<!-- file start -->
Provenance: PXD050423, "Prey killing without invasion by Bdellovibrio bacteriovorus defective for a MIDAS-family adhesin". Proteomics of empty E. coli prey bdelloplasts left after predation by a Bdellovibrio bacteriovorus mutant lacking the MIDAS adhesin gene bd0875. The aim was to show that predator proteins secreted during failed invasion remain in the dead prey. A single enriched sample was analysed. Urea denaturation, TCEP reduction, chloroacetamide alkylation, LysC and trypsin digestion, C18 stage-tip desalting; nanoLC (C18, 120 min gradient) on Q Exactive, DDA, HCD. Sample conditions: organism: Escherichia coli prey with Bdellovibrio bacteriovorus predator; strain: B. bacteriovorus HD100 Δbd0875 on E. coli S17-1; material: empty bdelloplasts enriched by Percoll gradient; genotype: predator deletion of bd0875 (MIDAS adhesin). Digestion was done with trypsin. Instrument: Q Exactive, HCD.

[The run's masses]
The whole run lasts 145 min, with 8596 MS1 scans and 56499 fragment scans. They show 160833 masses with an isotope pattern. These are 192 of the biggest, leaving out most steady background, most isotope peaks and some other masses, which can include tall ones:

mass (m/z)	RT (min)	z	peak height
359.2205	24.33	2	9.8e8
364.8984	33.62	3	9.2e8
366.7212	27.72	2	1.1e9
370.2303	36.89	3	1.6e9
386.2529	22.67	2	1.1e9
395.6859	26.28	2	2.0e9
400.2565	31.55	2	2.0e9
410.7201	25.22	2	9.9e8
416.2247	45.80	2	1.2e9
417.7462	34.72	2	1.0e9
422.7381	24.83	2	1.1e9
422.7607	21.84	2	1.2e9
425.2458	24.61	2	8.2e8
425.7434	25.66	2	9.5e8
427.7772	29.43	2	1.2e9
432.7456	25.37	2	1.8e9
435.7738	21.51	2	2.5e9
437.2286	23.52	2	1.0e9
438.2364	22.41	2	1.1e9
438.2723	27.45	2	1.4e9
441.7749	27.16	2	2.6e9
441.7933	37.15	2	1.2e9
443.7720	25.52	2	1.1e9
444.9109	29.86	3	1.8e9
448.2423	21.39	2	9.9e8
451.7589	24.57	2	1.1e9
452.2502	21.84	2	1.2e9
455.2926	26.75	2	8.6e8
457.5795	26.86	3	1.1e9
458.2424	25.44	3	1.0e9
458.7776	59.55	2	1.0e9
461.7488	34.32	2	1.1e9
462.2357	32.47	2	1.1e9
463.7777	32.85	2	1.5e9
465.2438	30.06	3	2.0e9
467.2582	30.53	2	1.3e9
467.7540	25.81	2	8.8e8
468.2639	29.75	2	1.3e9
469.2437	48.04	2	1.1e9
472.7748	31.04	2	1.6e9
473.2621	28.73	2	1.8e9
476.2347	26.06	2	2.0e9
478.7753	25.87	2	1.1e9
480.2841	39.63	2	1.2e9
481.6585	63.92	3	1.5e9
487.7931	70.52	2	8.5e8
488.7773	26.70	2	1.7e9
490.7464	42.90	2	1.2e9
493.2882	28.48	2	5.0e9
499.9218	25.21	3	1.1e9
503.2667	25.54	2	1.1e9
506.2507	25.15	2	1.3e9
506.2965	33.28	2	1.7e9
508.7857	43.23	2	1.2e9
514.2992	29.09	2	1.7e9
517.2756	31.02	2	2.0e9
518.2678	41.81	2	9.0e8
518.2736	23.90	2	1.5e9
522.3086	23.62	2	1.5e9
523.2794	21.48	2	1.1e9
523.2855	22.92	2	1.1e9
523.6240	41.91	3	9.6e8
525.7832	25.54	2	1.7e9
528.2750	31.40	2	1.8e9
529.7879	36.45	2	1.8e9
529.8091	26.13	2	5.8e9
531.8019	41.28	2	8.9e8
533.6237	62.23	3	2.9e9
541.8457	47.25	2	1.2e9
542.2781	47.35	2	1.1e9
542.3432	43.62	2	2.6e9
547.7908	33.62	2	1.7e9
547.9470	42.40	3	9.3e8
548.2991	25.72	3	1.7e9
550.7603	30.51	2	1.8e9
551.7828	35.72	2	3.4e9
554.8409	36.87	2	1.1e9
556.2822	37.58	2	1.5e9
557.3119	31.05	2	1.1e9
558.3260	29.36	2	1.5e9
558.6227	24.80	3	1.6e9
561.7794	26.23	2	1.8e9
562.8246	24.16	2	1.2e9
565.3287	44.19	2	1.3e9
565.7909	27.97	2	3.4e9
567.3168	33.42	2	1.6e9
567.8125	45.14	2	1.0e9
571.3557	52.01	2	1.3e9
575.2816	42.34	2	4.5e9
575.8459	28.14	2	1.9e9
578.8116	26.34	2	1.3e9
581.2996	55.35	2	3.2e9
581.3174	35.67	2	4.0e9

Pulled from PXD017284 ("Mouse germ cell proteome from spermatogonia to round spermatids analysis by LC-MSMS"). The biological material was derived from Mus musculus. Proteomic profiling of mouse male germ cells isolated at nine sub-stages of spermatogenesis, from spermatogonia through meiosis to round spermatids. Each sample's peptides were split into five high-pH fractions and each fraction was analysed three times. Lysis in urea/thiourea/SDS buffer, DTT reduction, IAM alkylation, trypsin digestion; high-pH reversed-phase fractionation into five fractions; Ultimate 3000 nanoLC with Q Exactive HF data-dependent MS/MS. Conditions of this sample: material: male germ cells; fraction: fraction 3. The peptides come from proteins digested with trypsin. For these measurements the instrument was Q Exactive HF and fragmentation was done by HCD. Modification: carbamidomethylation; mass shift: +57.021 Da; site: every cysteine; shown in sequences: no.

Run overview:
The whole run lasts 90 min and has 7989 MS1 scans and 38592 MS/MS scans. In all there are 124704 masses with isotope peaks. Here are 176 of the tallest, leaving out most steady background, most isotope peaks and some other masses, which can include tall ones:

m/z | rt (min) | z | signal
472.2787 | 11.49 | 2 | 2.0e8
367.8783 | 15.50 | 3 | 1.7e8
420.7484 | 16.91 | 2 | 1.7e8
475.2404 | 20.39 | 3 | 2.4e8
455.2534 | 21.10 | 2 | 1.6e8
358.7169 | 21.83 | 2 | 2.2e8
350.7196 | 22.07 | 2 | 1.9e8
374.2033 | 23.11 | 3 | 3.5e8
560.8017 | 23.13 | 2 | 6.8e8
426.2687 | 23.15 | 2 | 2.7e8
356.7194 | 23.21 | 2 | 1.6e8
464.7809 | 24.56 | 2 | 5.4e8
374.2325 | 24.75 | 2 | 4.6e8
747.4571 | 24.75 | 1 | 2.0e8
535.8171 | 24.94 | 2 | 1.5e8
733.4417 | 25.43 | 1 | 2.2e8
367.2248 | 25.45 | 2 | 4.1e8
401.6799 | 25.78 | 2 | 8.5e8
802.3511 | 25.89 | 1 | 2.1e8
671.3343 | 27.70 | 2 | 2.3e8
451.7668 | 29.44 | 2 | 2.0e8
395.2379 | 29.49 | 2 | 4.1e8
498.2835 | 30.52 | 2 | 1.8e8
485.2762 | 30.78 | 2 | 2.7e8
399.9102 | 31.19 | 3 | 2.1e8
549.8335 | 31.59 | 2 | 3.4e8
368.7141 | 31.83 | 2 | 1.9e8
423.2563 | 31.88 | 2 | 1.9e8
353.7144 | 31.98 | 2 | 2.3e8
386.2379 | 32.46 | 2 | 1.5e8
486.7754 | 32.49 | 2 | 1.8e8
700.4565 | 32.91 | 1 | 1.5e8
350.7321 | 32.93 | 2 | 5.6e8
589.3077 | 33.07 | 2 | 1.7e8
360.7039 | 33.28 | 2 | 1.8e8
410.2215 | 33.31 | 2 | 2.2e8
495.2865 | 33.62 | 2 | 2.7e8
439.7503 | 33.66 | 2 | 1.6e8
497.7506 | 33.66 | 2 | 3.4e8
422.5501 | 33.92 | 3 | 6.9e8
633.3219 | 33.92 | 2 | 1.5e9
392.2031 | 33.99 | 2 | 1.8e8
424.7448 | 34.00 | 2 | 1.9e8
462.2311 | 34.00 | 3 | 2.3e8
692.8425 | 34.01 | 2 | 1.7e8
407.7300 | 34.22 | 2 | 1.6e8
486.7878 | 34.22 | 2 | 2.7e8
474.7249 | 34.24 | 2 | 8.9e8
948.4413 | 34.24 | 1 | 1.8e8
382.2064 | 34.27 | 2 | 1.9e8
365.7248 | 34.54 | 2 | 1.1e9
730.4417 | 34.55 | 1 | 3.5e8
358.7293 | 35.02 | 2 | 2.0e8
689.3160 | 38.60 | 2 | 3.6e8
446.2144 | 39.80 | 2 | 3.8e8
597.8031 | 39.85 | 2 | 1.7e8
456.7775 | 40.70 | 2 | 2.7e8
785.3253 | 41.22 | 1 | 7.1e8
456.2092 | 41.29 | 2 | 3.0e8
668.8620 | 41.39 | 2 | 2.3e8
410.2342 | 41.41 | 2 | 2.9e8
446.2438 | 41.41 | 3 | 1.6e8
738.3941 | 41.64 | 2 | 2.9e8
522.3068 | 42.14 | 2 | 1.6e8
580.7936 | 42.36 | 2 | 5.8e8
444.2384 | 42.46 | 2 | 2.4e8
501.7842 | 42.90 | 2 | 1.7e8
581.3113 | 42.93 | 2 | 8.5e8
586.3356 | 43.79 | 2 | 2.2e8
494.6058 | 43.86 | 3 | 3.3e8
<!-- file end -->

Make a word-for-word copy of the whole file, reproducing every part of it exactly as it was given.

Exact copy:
Provenance: PXD050423, "Prey killing without invasion by Bdellovibrio bacteriovorus defective for a MIDAS-family adhesin". Proteomics of empty E. coli prey bdelloplasts left after predation by a Bdellovibrio bacteriovorus mutant lacking the MIDAS adhesin gene bd0875. The aim was to show that predator proteins secreted during failed invasion remain in the dead prey. A single enriched sample was analysed. Urea denaturation, TCEP reduction, chloroacetamide alkylation, LysC and trypsin digestion, C18 stage-tip desalting; nanoLC (C18, 120 min gradient) on Q Exactive, DDA, HCD. Sample conditions: organism: Escherichia coli prey with Bdellovibrio bacteriovorus predator; strain: B. bacteriovorus HD100 Δbd0875 on E. coli S17-1; material: empty bdelloplasts enriched by Percoll gradient; genotype: predator deletion of bd0875 (MIDAS adhesin). Digestion was done with trypsin. Instrument: Q Exactive, HCD.

[The run's masses]
The whole run lasts 145 min, with 8596 MS1 scans and 56499 fragment scans. They show 160833 masses with an isotope pattern. These are 192 of the biggest, leaving out most steady background, most isotope peaks and some other masses, which can include tall ones:

mass (m/z)	RT (min)	z	peak height
359.2205	24.33	2	9.8e8
364.8984	33.62	3	9.2e8
366.7212	27.72	2	1.1e9
370.2303	36.89	3	1.6e9
386.2529	22.67	2	1.1e9
395.6859	26.28	2	2.0e9
400.2565	31.55	2	2.0e9
410.7201	25.22	2	9.9e8
416.2247	45.80	2	1.2e9
417.7462	34.72	2	1.0e9
422.7381	24.83	2	1.1e9
422.7607	21.84	2	1.2e9
425.2458	24.61	2	8.2e8
425.7434	25.66	2	9.5e8
427.7772	29.43	2	1.2e9
432.7456	25.37	2	1.8e9
435.7738	21.51	2	2.5e9
437.2286	23.52	2	1.0e9
438.2364	22.41	2	1.1e9
438.2723	27.45	2	1.4e9
441.7749	27.16	2	2.6e9
441.7933	37.15	2	1.2e9
443.7720	25.52	2	1.1e9
444.9109	29.86	3	1.8e9
448.2423	21.39	2	9.9e8
451.7589	24.57	2	1.1e9
452.2502	21.84	2	1.2e9
455.2926	26.75	2	8.6e8
457.5795	26.86	3	1.1e9
458.2424	25.44	3	1.0e9
458.7776	59.55	2	1.0e9
461.7488	34.32	2	1.1e9
462.2357	32.47	2	1.1e9
463.7777	32.85	2	1.5e9
465.2438	30.06	3	2.0e9
467.2582	30.53	2	1.3e9
467.7540	25.81	2	8.8e8
468.2639	29.75	2	1.3e9
469.2437	48.04	2	1.1e9
472.7748	31.04	2	1.6e9
473.2621	28.73	2	1.8e9
476.2347	26.06	2	2.0e9
478.7753	25.87	2	1.1e9
480.2841	39.63	2	1.2e9
481.6585	63.92	3	1.5e9
487.7931	70.52	2	8.5e8
488.7773	26.70	2	1.7e9
490.7464	42.90	2	1.2e9
493.2882	28.48	2	5.0e9
499.9218	25.21	3	1.1e9
503.2667	25.54	2	1.1e9
506.2507	25.15	2	1.3e9
506.2965	33.28	2	1.7e9
508.7857	43.23	2	1.2e9
514.2992	29.09	2	1.7e9
517.2756	31.02	2	2.0e9
518.2678	41.81	2	9.0e8
518.2736	23.90	2	1.5e9
522.3086	23.62	2	1.5e9
523.2794	21.48	2	1.1e9
523.2855	22.92	2	1.1e9
523.6240	41.91	3	9.6e8
525.7832	25.54	2	1.7e9
528.2750	31.40	2	1.8e9
529.7879	36.45	2	1.8e9
529.8091	26.13	2	5.8e9
531.8019	41.28	2	8.9e8
533.6237	62.23	3	2.9e9
541.8457	47.25	2	1.2e9
542.2781	47.35	2	1.1e9
542.3432	43.62	2	2.6e9
547.7908	33.62	2	1.7e9
547.9470	42.40	3	9.3e8
548.2991	25.72	3	1.7e9
550.7603	30.51	2	1.8e9
551.7828	35.72	2	3.4e9
554.8409	36.87	2	1.1e9
556.2822	37.58	2	1.5e9
557.3119	31.05	2	1.1e9
558.3260	29.36	2	1.5e9
558.6227	24.80	3	1.6e9
561.7794	26.23	2	1.8e9
562.8246	24.16	2	1.2e9
565.3287	44.19	2	1.3e9
565.7909	27.97	2	3.4e9
567.3168	33.42	2	1.6e9
567.8125	45.14	2	1.0e9
571.3557	52.01	2	1.3e9
575.2816	42.34	2	4.5e9
575.8459	28.14	2	1.9e9
578.8116	26.34	2	1.3e9
581.2996	55.35	2	3.2e9
581.3174	35.67	2	4.0e9

Pulled from PXD017284 ("Mouse germ cell proteome from spermatogonia to round spermatids analysis by LC-MSMS"). The biological material was derived from Mus musculus. Proteomic profiling of mouse male germ cells isolated at nine sub-stages of spermatogenesis, from spermatogonia through meiosis to round spermatids. Each sample's peptides were split into five high-pH fractions and each fraction was analysed three times. Lysis in urea/thiourea/SDS buffer, DTT reduction, IAM alkylation, trypsin digestion; high-pH reversed-phase fractionation into five fractions; Ultimate 3000 nanoLC with Q Exactive HF data-dependent MS/MS. Conditions of this sample: material: male germ cells; fraction: fraction 3. The peptides come from proteins digested with trypsin. For these measurements the instrument was Q Exactive HF and fragmentation was done by HCD. Modification: carbamidomethylation; mass shift: +57.021 Da; site: every cysteine; shown in sequences: no.

Run overview:
The whole run lasts 90 min and has 7989 MS1 scans and 38592 MS/MS scans. In all there are 124704 masses with isotope peaks. Here are 176 of the tallest, leaving out most steady background, most isotope peaks and some other masses, which can include tall ones:

m/z | rt (min) | z | signal
472.2787 | 11.49 | 2 | 2.0e8
367.8783 | 15.50 | 3 | 1.7e8
420.7484 | 16.91 | 2 | 1.7e8
475.2404 | 20.39 | 3 | 2.4e8
455.2534 | 21.10 | 2 | 1.6e8
358.7169 | 21.83 | 2 | 2.2e8
350.7196 | 22.07 | 2 | 1.9e8
374.2033 | 23.11 | 3 | 3.5e8
560.8017 | 23.13 | 2 | 6.8e8
426.2687 | 23.15 | 2 | 2.7e8
356.7194 | 23.21 | 2 | 1.6e8
464.7809 | 24.56 | 2 | 5.4e8
374.2325 | 24.75 | 2 | 4.6e8
747.4571 | 24.75 | 1 | 2.0e8
535.8171 | 24.94 | 2 | 1.5e8
733.4417 | 25.43 | 1 | 2.2e8
367.2248 | 25.45 | 2 | 4.1e8
401.6799 | 25.78 | 2 | 8.5e8
802.3511 | 25.89 | 1 | 2.1e8
671.3343 | 27.70 | 2 | 2.3e8
451.7668 | 29.44 | 2 | 2.0e8
395.2379 | 29.49 | 2 | 4.1e8
498.2835 | 30.52 | 2 | 1.8e8
485.2762 | 30.78 | 2 | 2.7e8
399.9102 | 31.19 | 3 | 2.1e8
549.8335 | 31.59 | 2 | 3.4e8
368.7141 | 31.83 | 2 | 1.9e8
423.2563 | 31.88 | 2 | 1.9e8
353.7144 | 31.98 | 2 | 2.3e8
386.2379 | 32.46 | 2 | 1.5e8
486.7754 | 32.49 | 2 | 1.8e8
700.4565 | 32.91 | 1 | 1.5e8
350.7321 | 32.93 | 2 | 5.6e8
589.3077 | 33.07 | 2 | 1.7e8
360.7039 | 33.28 | 2 | 1.8e8
410.2215 | 33.31 | 2 | 2.2e8
495.2865 | 33.62 | 2 | 2.7e8
439.7503 | 33.66 | 2 | 1.6e8
497.7506 | 33.66 | 2 | 3.4e8
422.5501 | 33.92 | 3 | 6.9e8
633.3219 | 33.92 | 2 | 1.5e9
392.2031 | 33.99 | 2 | 1.8e8
424.7448 | 34.00 | 2 | 1.9e8
462.2311 | 34.00 | 3 | 2.3e8
692.8425 | 34.01 | 2 | 1.7e8
407.7300 | 34.22 | 2 | 1.6e8
486.7878 | 34.22 | 2 | 2.7e8
474.7249 | 34.24 | 2 | 8.9e8
948.4413 | 34.24 | 1 | 1.8e8
382.2064 | 34.27 | 2 | 1.9e8
365.7248 | 34.54 | 2 | 1.1e9
730.4417 | 34.55 | 1 | 3.5e8
358.7293 | 35.02 | 2 | 2.0e8
689.3160 | 38.60 | 2 | 3.6e8
446.2144 | 39.80 | 2 | 3.8e8
597.8031 | 39.85 | 2 | 1.7e8
456.7775 | 40.70 | 2 | 2.7e8
785.3253 | 41.22 | 1 | 7.1e8
456.2092 | 41.29 | 2 | 3.0e8
668.8620 | 41.39 | 2 | 2.3e8
410.2342 | 41.41 | 2 | 2.9e8
446.2438 | 41.41 | 3 | 1.6e8
738.3941 | 41.64 | 2 | 2.9e8
522.3068 | 42.14 | 2 | 1.6e8
580.7936 | 42.36 | 2 | 5.8e8
444.2384 | 42.46 | 2 | 2.4e8
501.7842 | 42.90 | 2 | 1.7e8
581.3113 | 42.93 | 2 | 8.5e8
586.3356 | 43.79 | 2 | 2.2e8
494.6058 | 43.86 | 3 | 3.3e8